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University of Toronto St. George
Diaspora and Transnational Studies
Kevin Lewis O' Neill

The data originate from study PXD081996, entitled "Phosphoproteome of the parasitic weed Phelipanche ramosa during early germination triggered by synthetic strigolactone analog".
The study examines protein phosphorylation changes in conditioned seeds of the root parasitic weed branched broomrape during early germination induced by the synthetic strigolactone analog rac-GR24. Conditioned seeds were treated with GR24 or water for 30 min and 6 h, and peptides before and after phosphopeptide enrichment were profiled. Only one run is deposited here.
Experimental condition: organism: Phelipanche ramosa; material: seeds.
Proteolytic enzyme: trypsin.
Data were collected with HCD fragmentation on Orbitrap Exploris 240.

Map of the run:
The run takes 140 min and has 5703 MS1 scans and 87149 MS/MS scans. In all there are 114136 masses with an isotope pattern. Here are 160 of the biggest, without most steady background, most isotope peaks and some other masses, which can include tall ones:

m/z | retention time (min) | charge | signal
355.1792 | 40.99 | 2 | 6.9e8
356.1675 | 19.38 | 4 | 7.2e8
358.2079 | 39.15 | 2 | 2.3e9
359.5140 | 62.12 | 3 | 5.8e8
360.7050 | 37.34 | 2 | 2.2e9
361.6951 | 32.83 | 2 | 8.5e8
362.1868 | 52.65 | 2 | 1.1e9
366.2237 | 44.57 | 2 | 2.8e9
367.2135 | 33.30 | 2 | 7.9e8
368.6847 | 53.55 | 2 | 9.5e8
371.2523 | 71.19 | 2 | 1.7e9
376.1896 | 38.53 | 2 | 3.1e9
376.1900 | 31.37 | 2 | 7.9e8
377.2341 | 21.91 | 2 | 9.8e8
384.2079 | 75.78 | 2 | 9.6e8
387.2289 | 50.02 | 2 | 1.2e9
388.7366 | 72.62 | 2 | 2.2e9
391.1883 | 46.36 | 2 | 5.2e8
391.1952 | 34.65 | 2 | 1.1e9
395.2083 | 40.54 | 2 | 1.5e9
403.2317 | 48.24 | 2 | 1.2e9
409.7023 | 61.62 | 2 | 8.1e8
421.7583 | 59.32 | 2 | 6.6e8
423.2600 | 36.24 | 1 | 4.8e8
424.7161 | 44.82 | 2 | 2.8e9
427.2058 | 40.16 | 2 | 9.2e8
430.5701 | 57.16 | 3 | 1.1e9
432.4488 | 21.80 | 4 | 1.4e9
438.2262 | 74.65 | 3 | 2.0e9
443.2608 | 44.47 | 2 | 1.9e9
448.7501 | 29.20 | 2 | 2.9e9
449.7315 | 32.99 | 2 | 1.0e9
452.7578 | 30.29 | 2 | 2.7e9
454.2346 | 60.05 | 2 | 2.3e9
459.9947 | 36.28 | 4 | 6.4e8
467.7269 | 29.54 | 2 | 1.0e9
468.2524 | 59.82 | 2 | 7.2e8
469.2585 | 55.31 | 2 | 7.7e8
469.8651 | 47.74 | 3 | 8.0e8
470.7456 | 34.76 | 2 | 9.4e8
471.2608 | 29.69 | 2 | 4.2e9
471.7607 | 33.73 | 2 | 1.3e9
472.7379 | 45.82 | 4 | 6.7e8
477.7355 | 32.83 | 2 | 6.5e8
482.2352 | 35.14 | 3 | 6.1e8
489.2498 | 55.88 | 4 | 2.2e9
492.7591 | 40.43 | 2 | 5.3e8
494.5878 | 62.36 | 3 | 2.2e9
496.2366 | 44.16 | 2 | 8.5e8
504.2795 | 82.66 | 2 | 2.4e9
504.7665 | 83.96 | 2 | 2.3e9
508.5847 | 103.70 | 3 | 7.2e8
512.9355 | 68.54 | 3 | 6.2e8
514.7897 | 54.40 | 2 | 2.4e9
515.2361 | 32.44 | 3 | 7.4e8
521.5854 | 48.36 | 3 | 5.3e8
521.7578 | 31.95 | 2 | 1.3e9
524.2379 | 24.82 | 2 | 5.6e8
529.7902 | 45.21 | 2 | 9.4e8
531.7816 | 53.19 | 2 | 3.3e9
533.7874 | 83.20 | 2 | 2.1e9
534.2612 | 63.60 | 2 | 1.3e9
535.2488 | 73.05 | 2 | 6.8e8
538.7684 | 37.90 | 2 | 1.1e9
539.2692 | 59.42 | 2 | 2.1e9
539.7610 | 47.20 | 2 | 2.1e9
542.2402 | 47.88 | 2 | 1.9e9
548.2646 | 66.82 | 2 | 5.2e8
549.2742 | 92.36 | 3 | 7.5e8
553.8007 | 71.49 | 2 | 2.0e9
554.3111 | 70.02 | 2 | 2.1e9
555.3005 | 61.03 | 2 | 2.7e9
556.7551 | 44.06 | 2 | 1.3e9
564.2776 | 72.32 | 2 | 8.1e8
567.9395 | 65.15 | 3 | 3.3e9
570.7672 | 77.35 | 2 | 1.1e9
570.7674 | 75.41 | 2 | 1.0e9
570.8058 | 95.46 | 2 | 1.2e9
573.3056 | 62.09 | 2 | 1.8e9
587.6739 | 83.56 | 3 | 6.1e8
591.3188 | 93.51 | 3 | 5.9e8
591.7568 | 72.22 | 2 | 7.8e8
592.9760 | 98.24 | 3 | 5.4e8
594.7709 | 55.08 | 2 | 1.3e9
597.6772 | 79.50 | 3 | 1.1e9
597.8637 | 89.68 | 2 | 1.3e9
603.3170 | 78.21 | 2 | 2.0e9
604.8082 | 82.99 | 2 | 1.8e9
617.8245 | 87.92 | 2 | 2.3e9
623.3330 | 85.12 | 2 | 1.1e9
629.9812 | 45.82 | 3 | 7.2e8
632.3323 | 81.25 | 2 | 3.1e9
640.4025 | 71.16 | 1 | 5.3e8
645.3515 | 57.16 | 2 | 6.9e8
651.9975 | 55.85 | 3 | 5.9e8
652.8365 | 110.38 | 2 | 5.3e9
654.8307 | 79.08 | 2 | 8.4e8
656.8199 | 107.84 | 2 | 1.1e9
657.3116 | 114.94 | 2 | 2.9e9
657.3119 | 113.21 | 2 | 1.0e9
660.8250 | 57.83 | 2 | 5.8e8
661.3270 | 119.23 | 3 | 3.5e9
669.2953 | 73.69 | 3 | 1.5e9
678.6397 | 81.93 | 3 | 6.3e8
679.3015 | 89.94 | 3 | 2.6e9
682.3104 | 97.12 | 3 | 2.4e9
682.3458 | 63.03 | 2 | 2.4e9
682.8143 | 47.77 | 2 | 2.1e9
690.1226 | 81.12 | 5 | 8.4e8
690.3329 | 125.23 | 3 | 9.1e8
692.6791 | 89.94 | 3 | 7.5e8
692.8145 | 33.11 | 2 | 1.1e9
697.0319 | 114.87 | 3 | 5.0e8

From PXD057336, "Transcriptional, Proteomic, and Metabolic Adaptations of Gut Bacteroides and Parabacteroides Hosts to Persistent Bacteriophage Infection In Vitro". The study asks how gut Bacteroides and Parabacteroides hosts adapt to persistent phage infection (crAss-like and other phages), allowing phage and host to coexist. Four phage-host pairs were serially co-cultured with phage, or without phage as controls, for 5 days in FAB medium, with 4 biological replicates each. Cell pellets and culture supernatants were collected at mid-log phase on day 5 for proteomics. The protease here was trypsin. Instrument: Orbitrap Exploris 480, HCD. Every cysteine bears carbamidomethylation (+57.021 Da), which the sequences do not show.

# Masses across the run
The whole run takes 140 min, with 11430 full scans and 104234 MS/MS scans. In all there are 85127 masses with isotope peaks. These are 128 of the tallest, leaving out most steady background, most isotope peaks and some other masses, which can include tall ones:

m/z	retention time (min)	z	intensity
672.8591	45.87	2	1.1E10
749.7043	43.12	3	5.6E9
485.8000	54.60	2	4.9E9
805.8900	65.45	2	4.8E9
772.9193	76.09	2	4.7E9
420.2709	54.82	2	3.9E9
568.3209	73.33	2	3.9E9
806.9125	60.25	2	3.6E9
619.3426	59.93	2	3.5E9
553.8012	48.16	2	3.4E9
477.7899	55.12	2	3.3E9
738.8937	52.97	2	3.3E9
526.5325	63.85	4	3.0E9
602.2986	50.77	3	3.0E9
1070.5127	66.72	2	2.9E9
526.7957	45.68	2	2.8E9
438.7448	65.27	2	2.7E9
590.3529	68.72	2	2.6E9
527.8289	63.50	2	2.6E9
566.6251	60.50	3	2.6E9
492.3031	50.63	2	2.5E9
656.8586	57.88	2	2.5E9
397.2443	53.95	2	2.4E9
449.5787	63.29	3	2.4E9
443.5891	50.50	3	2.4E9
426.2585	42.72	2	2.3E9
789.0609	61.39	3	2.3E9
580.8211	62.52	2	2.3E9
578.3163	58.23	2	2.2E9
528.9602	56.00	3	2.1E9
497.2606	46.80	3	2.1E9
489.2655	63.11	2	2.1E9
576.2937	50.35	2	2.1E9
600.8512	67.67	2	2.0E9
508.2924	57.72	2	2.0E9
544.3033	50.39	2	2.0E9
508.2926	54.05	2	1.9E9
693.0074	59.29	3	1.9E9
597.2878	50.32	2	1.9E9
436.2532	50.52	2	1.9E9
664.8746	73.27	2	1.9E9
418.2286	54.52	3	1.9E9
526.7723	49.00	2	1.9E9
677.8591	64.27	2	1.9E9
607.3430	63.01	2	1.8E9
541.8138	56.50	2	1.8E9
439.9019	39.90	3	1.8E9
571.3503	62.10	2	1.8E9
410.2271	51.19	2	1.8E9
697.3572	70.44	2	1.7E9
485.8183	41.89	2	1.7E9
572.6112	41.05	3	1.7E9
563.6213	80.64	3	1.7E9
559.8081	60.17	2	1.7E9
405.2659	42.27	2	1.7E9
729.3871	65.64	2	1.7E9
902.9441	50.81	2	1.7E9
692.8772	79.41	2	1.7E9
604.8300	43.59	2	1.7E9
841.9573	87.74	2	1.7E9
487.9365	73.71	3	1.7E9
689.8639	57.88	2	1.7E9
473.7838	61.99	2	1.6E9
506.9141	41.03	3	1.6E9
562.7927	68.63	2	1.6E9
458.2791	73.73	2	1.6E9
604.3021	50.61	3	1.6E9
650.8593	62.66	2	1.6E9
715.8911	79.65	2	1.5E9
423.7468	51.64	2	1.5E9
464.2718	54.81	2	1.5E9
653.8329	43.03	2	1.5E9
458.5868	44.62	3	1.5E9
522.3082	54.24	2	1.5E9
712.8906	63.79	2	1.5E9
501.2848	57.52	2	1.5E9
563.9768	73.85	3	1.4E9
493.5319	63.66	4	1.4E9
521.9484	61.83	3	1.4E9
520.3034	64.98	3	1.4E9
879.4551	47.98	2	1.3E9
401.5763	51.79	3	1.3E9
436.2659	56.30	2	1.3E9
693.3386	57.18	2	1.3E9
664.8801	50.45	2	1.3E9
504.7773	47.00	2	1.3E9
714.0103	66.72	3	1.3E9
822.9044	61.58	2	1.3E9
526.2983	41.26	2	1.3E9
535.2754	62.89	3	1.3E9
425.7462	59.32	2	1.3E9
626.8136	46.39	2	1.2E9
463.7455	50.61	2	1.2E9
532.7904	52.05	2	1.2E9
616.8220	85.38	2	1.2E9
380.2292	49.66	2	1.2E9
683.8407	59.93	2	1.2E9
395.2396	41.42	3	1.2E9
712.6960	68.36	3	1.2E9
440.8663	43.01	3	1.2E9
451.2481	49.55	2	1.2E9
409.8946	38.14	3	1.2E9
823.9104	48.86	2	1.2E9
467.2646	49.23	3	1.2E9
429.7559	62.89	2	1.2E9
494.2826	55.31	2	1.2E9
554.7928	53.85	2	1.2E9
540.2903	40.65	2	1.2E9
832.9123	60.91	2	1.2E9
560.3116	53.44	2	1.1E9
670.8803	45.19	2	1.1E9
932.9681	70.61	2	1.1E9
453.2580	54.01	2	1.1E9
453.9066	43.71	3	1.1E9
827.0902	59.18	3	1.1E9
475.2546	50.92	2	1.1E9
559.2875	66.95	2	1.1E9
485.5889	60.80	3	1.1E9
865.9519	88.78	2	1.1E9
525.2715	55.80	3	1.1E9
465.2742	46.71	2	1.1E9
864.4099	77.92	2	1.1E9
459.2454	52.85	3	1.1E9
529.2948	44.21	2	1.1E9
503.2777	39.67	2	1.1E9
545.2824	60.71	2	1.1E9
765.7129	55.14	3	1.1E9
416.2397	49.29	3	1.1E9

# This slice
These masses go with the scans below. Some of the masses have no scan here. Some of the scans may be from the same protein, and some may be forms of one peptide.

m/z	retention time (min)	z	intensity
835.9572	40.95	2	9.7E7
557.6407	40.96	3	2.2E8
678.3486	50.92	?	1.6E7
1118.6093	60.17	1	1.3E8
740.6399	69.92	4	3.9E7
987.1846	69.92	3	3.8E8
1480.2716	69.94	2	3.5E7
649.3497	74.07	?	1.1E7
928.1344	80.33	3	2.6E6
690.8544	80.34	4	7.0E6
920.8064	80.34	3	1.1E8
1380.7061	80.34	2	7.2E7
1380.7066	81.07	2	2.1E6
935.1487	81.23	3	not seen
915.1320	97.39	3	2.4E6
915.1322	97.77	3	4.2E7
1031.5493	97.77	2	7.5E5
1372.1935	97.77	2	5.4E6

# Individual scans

DTS200 Lecture #10 March 19, 2013 Toronto - Many cities focus on the elites of a town therefore you get a lot of political history but also you can find out about a city through its urban process especially through its road system. - But also the changing demography of a city is important - 3 general principles o The relationship between spaces- specially means any space mentions should be connected to anything else you know about space.  A spatial consciousness o Another thing is about special morphology- the way things are arranged - Settlement history o The original settlement was a small settlement between Front Berkley Street, George st, and duck st. It didn’t even go up to queen o It was a small settlement on the lakeshore o By 1794/96 the population was 241 people  Made of the loyalist settlers, who came to find land. o Toronto of today is flat from the lakeshore until you get to about St. Clair Avenue. And from St Clair it becomes to climb up. Now this flat and climb- topography of the city- gives it certain features which are advantage and disadvantages.  Disadvantage was laying road  Advantage was the three major rivers but 2 are the most important  Humber River  Don River  The rivers were the water ways o The ways in which the 2 rivers, Humber and Don, the sites of the old mills are now major shopping districts. This is important to think about  You can make an analysis how these large shopping districts met  This happened in the early 1960s  Therefore the rivers are very important for trade in the settlement period - Brief history o Key protagonists of pre-settlement history: The Huron-Wendat, the Iroquois, the Seneca’s, the Mississauga’s, French fur traders o The name Toronto comes from the Iroquois word tkaronto, which means the place where trees stand in the water. The Huron, earlier occupants of the land and displaced in wars with the Iroquois, used to plant tree saplings at in the water to catch fish o By 1665, a native settlement called Teiaiagon or Teyeyagon, was noted on French maps at tkaronto, on the east side of the mouth of the Humber River, close to today’s Old Mill. The settlement was also known by Europeans as the Toronto Carrying Place, and was a significant hub for French fur traders to undertake their journeys to the Heorgian Bay and the Great Lakes, even as far as Mississippi. The settlement was also the base for the Seneca’s and subsequently for the Mississauga’s who by the 1720s had displaced them in war. The settlement also attracted Christian missionaries, including the Jesuits and the sulpicians. The Toronto carrying place trail was a major portage rout in Ontario, linking lake Ontario with the northern great lakes regions o Of slightly less importance was another village called Ganatsekwyagon or Ganatchakiagon by the Seneca’s, which lay on the bank of the Rouge River on the today’s boundary between Toronto and Pickering o Between the Humber and the Rouge lay the Don, which was once a magnificent river navigable by canoe for at least 5 miles and famous for its salmon? The period saw considerable traffic between Teiaiagon and Ganatsekwyagon, which also encouraged their attraction to early traders o The Gardiner Expressway, the 401 and the DVP formed the ancient road systems of the aboriginal peoples, and grew from being trails to the large traffic roadways that they are today o The Ontario purchase was affected in 1787 for 1700 pounds and goods for which the Mississauges of the Credit River conveyed title to a 14 mile stretch along the lakefront, from today’s Scarborough westward past Humber to Etobicoke, and inland reaching back some 28 miles. The new Loyalist settlers, led by Lieutenant General John Graves Simoce, established a settlement on the coast of Lake Ontario and called it the Town of York. The township was ransacked during the battle of York in 1812, and way renamed Toronto in 1834. For Rouille or Fort Toronto, had been erected on the site of today’s Exhibition Place by the French in 1751 o In 1791 the british province of Upper Canada was established with Toronto its capital  In the province of Ontario this fundamentally changed its status - Some street names o Principles of naming, by the early 20 century Toronto was a British Town. If you look carefully you can still see Brutishness. o Ex: Bloor St, named after Joseph Bloor (1788-1862) a brewer who lived at 100 Bloor St West Bloor and Sheriff Jarvis laid out the village plots for the township of Yorkville in the th 1830s. Bloor St was the northernmost limit of the city proper until the early 20 century o Examples:  Christie St  College St, its original use 1829 was as a private avenue of approach to Kings College, but was leased by the UofT, along with the University Ave, as public streets in 1988  Berczy St  Dundas St  Jarvis St  Wellesly St  Yonge St  Gardner Expressway th  Robarts Library, names for John Robarts, 17 Premier of Ontario from 1951- 1961. Robarts had been Minister of Education in the previous government  Philip Nathan Sq o The names of Toronto, one thing you notice, the balk of them (40%) are names after British officials ex: Queen, Kings. The second is colonial soldier’s example Simcoe,. But the other element is that a lot of streets in Toronto were named after women who were either wives or daughters of colonial officials. Also, another huge number of streets are names after huge key municipal figures. - Demographic characteristics o Population of Toronto was 500,000 in 1918 with 80% being British born o The metro, later reconstituted into the GTA, was originally formed in 1953 with 13 municipalities including York, North York, Etobicoke, East York Leaside and Scarborough o By 1966 the population in the Metro had risen to 1.6 million with the population of those from the British Isles dropping to 59% o The foreign born population in the Metro rose to 42% in 1961 o Thousands of refugees from Eastern Europe came to the metro throughout the 1940s and 50s including Ukrainians and Hungarians. These joined the many Poles who had already settled in the Metro o In the 1950s the Bathurst and Law